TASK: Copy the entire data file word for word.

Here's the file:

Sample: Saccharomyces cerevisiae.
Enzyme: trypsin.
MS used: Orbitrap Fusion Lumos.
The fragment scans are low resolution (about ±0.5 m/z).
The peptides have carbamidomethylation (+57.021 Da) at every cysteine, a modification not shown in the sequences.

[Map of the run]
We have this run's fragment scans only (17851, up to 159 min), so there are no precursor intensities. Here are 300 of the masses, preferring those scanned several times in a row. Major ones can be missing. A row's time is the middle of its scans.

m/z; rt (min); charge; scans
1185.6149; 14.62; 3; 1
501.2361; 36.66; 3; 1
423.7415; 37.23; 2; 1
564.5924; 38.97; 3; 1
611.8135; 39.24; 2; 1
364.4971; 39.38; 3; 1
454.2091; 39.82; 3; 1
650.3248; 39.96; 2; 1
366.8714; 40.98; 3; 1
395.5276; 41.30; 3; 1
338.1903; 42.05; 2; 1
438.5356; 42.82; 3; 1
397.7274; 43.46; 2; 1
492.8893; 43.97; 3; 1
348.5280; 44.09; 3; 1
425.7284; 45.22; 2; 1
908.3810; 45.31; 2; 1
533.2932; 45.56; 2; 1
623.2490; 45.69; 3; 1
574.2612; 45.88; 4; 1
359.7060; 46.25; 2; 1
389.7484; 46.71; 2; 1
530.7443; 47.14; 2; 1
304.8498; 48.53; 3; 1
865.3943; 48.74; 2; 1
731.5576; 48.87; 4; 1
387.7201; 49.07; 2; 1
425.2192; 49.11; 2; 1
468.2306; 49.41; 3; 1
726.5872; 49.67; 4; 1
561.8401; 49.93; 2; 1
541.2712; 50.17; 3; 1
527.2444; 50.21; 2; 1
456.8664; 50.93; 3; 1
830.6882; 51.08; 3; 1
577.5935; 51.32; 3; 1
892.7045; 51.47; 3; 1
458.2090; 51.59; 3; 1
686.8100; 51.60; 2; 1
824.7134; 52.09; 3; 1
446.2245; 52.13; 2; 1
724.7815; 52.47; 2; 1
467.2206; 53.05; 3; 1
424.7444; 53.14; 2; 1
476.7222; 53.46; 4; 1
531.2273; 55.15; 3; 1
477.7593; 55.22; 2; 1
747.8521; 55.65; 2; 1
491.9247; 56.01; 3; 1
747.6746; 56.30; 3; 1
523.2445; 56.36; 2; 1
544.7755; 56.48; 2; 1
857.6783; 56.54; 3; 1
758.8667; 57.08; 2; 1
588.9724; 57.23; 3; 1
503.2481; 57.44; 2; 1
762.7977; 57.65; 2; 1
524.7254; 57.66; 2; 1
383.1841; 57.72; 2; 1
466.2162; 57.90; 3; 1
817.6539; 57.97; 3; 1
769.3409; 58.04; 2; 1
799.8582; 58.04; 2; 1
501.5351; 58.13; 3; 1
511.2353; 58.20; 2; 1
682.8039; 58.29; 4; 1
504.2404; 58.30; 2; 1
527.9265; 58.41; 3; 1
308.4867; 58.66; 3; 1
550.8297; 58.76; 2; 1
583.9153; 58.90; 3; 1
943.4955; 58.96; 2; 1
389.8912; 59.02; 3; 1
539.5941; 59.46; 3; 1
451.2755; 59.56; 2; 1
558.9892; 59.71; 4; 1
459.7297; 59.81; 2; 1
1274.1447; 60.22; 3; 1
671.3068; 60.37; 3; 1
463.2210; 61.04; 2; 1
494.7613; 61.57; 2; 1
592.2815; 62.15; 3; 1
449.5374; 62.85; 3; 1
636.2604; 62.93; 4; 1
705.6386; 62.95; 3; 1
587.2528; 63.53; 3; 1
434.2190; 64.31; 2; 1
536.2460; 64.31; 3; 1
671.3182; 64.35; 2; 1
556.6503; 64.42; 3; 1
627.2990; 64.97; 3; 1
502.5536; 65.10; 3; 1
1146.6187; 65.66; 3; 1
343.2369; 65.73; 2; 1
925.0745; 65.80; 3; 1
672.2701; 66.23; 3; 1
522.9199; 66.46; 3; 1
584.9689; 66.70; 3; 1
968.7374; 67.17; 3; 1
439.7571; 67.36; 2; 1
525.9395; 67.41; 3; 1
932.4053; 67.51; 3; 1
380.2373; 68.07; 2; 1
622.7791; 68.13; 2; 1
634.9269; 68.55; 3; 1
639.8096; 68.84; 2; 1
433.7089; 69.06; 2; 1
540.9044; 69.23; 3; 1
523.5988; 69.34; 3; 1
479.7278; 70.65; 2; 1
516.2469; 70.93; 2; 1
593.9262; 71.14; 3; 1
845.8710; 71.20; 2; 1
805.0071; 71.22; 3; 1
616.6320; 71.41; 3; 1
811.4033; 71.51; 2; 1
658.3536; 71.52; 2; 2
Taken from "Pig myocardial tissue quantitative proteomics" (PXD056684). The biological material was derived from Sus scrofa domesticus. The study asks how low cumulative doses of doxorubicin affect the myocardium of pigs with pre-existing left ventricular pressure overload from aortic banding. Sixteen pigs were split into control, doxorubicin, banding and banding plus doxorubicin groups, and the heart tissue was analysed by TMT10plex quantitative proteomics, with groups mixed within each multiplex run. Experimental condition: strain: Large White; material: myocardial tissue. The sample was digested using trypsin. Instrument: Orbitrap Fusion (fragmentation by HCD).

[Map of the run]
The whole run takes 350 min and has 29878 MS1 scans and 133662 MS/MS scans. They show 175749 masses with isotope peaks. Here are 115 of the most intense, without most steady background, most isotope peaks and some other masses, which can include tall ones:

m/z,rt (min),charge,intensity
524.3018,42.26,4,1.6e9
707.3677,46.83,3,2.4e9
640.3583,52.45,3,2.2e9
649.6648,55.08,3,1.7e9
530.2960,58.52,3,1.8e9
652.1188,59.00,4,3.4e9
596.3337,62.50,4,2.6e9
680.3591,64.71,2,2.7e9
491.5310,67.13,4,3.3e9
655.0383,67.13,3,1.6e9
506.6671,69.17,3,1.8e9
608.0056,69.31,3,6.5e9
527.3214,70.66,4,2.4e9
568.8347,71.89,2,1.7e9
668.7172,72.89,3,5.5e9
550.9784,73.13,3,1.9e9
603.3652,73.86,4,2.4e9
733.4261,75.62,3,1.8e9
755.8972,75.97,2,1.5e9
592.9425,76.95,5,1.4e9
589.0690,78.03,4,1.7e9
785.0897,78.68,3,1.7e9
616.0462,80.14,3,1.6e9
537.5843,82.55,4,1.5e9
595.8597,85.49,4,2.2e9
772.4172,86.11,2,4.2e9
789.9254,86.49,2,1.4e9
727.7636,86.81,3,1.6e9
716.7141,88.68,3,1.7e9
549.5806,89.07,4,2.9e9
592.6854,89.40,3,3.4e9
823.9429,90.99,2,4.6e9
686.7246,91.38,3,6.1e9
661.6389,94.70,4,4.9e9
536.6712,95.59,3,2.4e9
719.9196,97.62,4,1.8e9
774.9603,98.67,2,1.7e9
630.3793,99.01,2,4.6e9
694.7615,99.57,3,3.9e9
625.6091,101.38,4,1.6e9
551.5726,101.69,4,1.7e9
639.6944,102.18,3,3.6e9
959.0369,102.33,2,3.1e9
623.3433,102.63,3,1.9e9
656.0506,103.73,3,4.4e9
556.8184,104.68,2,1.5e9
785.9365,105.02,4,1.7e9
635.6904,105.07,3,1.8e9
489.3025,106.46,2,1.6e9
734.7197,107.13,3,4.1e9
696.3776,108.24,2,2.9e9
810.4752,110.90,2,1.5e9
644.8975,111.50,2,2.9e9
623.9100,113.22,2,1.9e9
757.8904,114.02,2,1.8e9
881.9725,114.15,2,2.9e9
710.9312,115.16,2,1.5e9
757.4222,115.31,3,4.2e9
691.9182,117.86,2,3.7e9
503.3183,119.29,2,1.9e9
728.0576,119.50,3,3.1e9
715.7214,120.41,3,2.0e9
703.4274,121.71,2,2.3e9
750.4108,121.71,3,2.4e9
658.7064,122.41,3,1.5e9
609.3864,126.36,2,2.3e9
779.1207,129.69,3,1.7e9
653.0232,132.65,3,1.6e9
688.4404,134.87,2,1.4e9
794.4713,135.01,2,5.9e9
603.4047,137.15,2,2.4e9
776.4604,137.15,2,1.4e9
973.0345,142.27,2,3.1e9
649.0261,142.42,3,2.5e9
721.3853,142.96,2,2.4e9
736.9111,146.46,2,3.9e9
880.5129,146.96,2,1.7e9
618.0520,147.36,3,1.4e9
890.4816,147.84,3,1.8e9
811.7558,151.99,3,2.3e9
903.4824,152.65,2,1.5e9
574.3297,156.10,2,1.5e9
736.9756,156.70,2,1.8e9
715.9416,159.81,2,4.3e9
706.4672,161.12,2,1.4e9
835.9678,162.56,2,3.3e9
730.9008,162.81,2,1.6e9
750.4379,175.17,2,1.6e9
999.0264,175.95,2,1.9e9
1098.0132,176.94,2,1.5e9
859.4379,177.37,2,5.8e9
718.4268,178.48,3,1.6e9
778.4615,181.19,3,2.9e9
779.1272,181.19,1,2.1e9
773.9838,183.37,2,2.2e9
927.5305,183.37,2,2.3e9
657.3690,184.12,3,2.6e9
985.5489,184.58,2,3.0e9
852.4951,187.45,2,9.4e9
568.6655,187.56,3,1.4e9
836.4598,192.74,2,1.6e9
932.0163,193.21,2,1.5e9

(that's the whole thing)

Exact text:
Sample: Saccharomyces cerevisiae.
Enzyme: trypsin.
MS used: Orbitrap Fusion Lumos.
The fragment scans are low resolution (about ±0.5 m/z).
The peptides have carbamidomethylation (+57.021 Da) at every cysteine, a modification not shown in the sequences.

[Map of the run]
We have this run's fragment scans only (17851, up to 159 min), so there are no precursor intensities. Here are 300 of the masses, preferring those scanned several times in a row. Major ones can be missing. A row's time is the middle of its scans.

m/z; rt (min); charge; scans
1185.6149; 14.62; 3; 1
501.2361; 36.66; 3; 1
423.7415; 37.23; 2; 1
564.5924; 38.97; 3; 1
611.8135; 39.24; 2; 1
364.4971; 39.38; 3; 1
454.2091; 39.82; 3; 1
650.3248; 39.96; 2; 1
366.8714; 40.98; 3; 1
395.5276; 41.30; 3; 1
338.1903; 42.05; 2; 1
438.5356; 42.82; 3; 1
397.7274; 43.46; 2; 1
492.8893; 43.97; 3; 1
348.5280; 44.09; 3; 1
425.7284; 45.22; 2; 1
908.3810; 45.31; 2; 1
533.2932; 45.56; 2; 1
623.2490; 45.69; 3; 1
574.2612; 45.88; 4; 1
359.7060; 46.25; 2; 1
389.7484; 46.71; 2; 1
530.7443; 47.14; 2; 1
304.8498; 48.53; 3; 1
865.3943; 48.74; 2; 1
731.5576; 48.87; 4; 1
387.7201; 49.07; 2; 1
425.2192; 49.11; 2; 1
468.2306; 49.41; 3; 1
726.5872; 49.67; 4; 1
561.8401; 49.93; 2; 1
541.2712; 50.17; 3; 1
527.2444; 50.21; 2; 1
456.8664; 50.93; 3; 1
830.6882; 51.08; 3; 1
577.5935; 51.32; 3; 1
892.7045; 51.47; 3; 1
458.2090; 51.59; 3; 1
686.8100; 51.60; 2; 1
824.7134; 52.09; 3; 1
446.2245; 52.13; 2; 1
724.7815; 52.47; 2; 1
467.2206; 53.05; 3; 1
424.7444; 53.14; 2; 1
476.7222; 53.46; 4; 1
531.2273; 55.15; 3; 1
477.7593; 55.22; 2; 1
747.8521; 55.65; 2; 1
491.9247; 56.01; 3; 1
747.6746; 56.30; 3; 1
523.2445; 56.36; 2; 1
544.7755; 56.48; 2; 1
857.6783; 56.54; 3; 1
758.8667; 57.08; 2; 1
588.9724; 57.23; 3; 1
503.2481; 57.44; 2; 1
762.7977; 57.65; 2; 1
524.7254; 57.66; 2; 1
383.1841; 57.72; 2; 1
466.2162; 57.90; 3; 1
817.6539; 57.97; 3; 1
769.3409; 58.04; 2; 1
799.8582; 58.04; 2; 1
501.5351; 58.13; 3; 1
511.2353; 58.20; 2; 1
682.8039; 58.29; 4; 1
504.2404; 58.30; 2; 1
527.9265; 58.41; 3; 1
308.4867; 58.66; 3; 1
550.8297; 58.76; 2; 1
583.9153; 58.90; 3; 1
943.4955; 58.96; 2; 1
389.8912; 59.02; 3; 1
539.5941; 59.46; 3; 1
451.2755; 59.56; 2; 1
558.9892; 59.71; 4; 1
459.7297; 59.81; 2; 1
1274.1447; 60.22; 3; 1
671.3068; 60.37; 3; 1
463.2210; 61.04; 2; 1
494.7613; 61.57; 2; 1
592.2815; 62.15; 3; 1
449.5374; 62.85; 3; 1
636.2604; 62.93; 4; 1
705.6386; 62.95; 3; 1
587.2528; 63.53; 3; 1
434.2190; 64.31; 2; 1
536.2460; 64.31; 3; 1
671.3182; 64.35; 2; 1
556.6503; 64.42; 3; 1
627.2990; 64.97; 3; 1
502.5536; 65.10; 3; 1
1146.6187; 65.66; 3; 1
343.2369; 65.73; 2; 1
925.0745; 65.80; 3; 1
672.2701; 66.23; 3; 1
522.9199; 66.46; 3; 1
584.9689; 66.70; 3; 1
968.7374; 67.17; 3; 1
439.7571; 67.36; 2; 1
525.9395; 67.41; 3; 1
932.4053; 67.51; 3; 1
380.2373; 68.07; 2; 1
622.7791; 68.13; 2; 1
634.9269; 68.55; 3; 1
639.8096; 68.84; 2; 1
433.7089; 69.06; 2; 1
540.9044; 69.23; 3; 1
523.5988; 69.34; 3; 1
479.7278; 70.65; 2; 1
516.2469; 70.93; 2; 1
593.9262; 71.14; 3; 1
845.8710; 71.20; 2; 1
805.0071; 71.22; 3; 1
616.6320; 71.41; 3; 1
811.4033; 71.51; 2; 1
658.3536; 71.52; 2; 2
Taken from "Pig myocardial tissue quantitative proteomics" (PXD056684). The biological material was derived from Sus scrofa domesticus. The study asks how low cumulative doses of doxorubicin affect the myocardium of pigs with pre-existing left ventricular pressure overload from aortic banding. Sixteen pigs were split into control, doxorubicin, banding and banding plus doxorubicin groups, and the heart tissue was analysed by TMT10plex quantitative proteomics, with groups mixed within each multiplex run. Experimental condition: strain: Large White; material: myocardial tissue. The sample was digested using trypsin. Instrument: Orbitrap Fusion (fragmentation by HCD).

[Map of the run]
The whole run takes 350 min and has 29878 MS1 scans and 133662 MS/MS scans. They show 175749 masses with isotope peaks. Here are 115 of the most intense, without most steady background, most isotope peaks and some other masses, which can include tall ones:

m/z,rt (min),charge,intensity
524.3018,42.26,4,1.6e9
707.3677,46.83,3,2.4e9
640.3583,52.45,3,2.2e9
649.6648,55.08,3,1.7e9
530.2960,58.52,3,1.8e9
652.1188,59.00,4,3.4e9
596.3337,62.50,4,2.6e9
680.3591,64.71,2,2.7e9
491.5310,67.13,4,3.3e9
655.0383,67.13,3,1.6e9
506.6671,69.17,3,1.8e9
608.0056,69.31,3,6.5e9
527.3214,70.66,4,2.4e9
568.8347,71.89,2,1.7e9
668.7172,72.89,3,5.5e9
550.9784,73.13,3,1.9e9
603.3652,73.86,4,2.4e9
733.4261,75.62,3,1.8e9
755.8972,75.97,2,1.5e9
592.9425,76.95,5,1.4e9
589.0690,78.03,4,1.7e9
785.0897,78.68,3,1.7e9
616.0462,80.14,3,1.6e9
537.5843,82.55,4,1.5e9
595.8597,85.49,4,2.2e9
772.4172,86.11,2,4.2e9
789.9254,86.49,2,1.4e9
727.7636,86.81,3,1.6e9
716.7141,88.68,3,1.7e9
549.5806,89.07,4,2.9e9
592.6854,89.40,3,3.4e9
823.9429,90.99,2,4.6e9
686.7246,91.38,3,6.1e9
661.6389,94.70,4,4.9e9
536.6712,95.59,3,2.4e9
719.9196,97.62,4,1.8e9
774.9603,98.67,2,1.7e9
630.3793,99.01,2,4.6e9
694.7615,99.57,3,3.9e9
625.6091,101.38,4,1.6e9
551.5726,101.69,4,1.7e9
639.6944,102.18,3,3.6e9
959.0369,102.33,2,3.1e9
623.3433,102.63,3,1.9e9
656.0506,103.73,3,4.4e9
556.8184,104.68,2,1.5e9
785.9365,105.02,4,1.7e9
635.6904,105.07,3,1.8e9
489.3025,106.46,2,1.6e9
734.7197,107.13,3,4.1e9
696.3776,108.24,2,2.9e9
810.4752,110.90,2,1.5e9
644.8975,111.50,2,2.9e9
623.9100,113.22,2,1.9e9
757.8904,114.02,2,1.8e9
881.9725,114.15,2,2.9e9
710.9312,115.16,2,1.5e9
757.4222,115.31,3,4.2e9
691.9182,117.86,2,3.7e9
503.3183,119.29,2,1.9e9
728.0576,119.50,3,3.1e9
715.7214,120.41,3,2.0e9
703.4274,121.71,2,2.3e9
750.4108,121.71,3,2.4e9
658.7064,122.41,3,1.5e9
609.3864,126.36,2,2.3e9
779.1207,129.69,3,1.7e9
653.0232,132.65,3,1.6e9
688.4404,134.87,2,1.4e9
794.4713,135.01,2,5.9e9
603.4047,137.15,2,2.4e9
776.4604,137.15,2,1.4e9
973.0345,142.27,2,3.1e9
649.0261,142.42,3,2.5e9
721.3853,142.96,2,2.4e9
736.9111,146.46,2,3.9e9
880.5129,146.96,2,1.7e9
618.0520,147.36,3,1.4e9
890.4816,147.84,3,1.8e9
811.7558,151.99,3,2.3e9
903.4824,152.65,2,1.5e9
574.3297,156.10,2,1.5e9
736.9756,156.70,2,1.8e9
715.9416,159.81,2,4.3e9
706.4672,161.12,2,1.4e9
835.9678,162.56,2,3.3e9
730.9008,162.81,2,1.6e9
750.4379,175.17,2,1.6e9
999.0264,175.95,2,1.9e9
1098.0132,176.94,2,1.5e9
859.4379,177.37,2,5.8e9
718.4268,178.48,3,1.6e9
778.4615,181.19,3,2.9e9
779.1272,181.19,1,2.1e9
773.9838,183.37,2,2.2e9
927.5305,183.37,2,2.3e9
657.3690,184.12,3,2.6e9
985.5489,184.58,2,3.0e9
852.4951,187.45,2,9.4e9
568.6655,187.56,3,1.4e9
836.4598,192.74,2,1.6e9
932.0163,193.21,2,1.5e9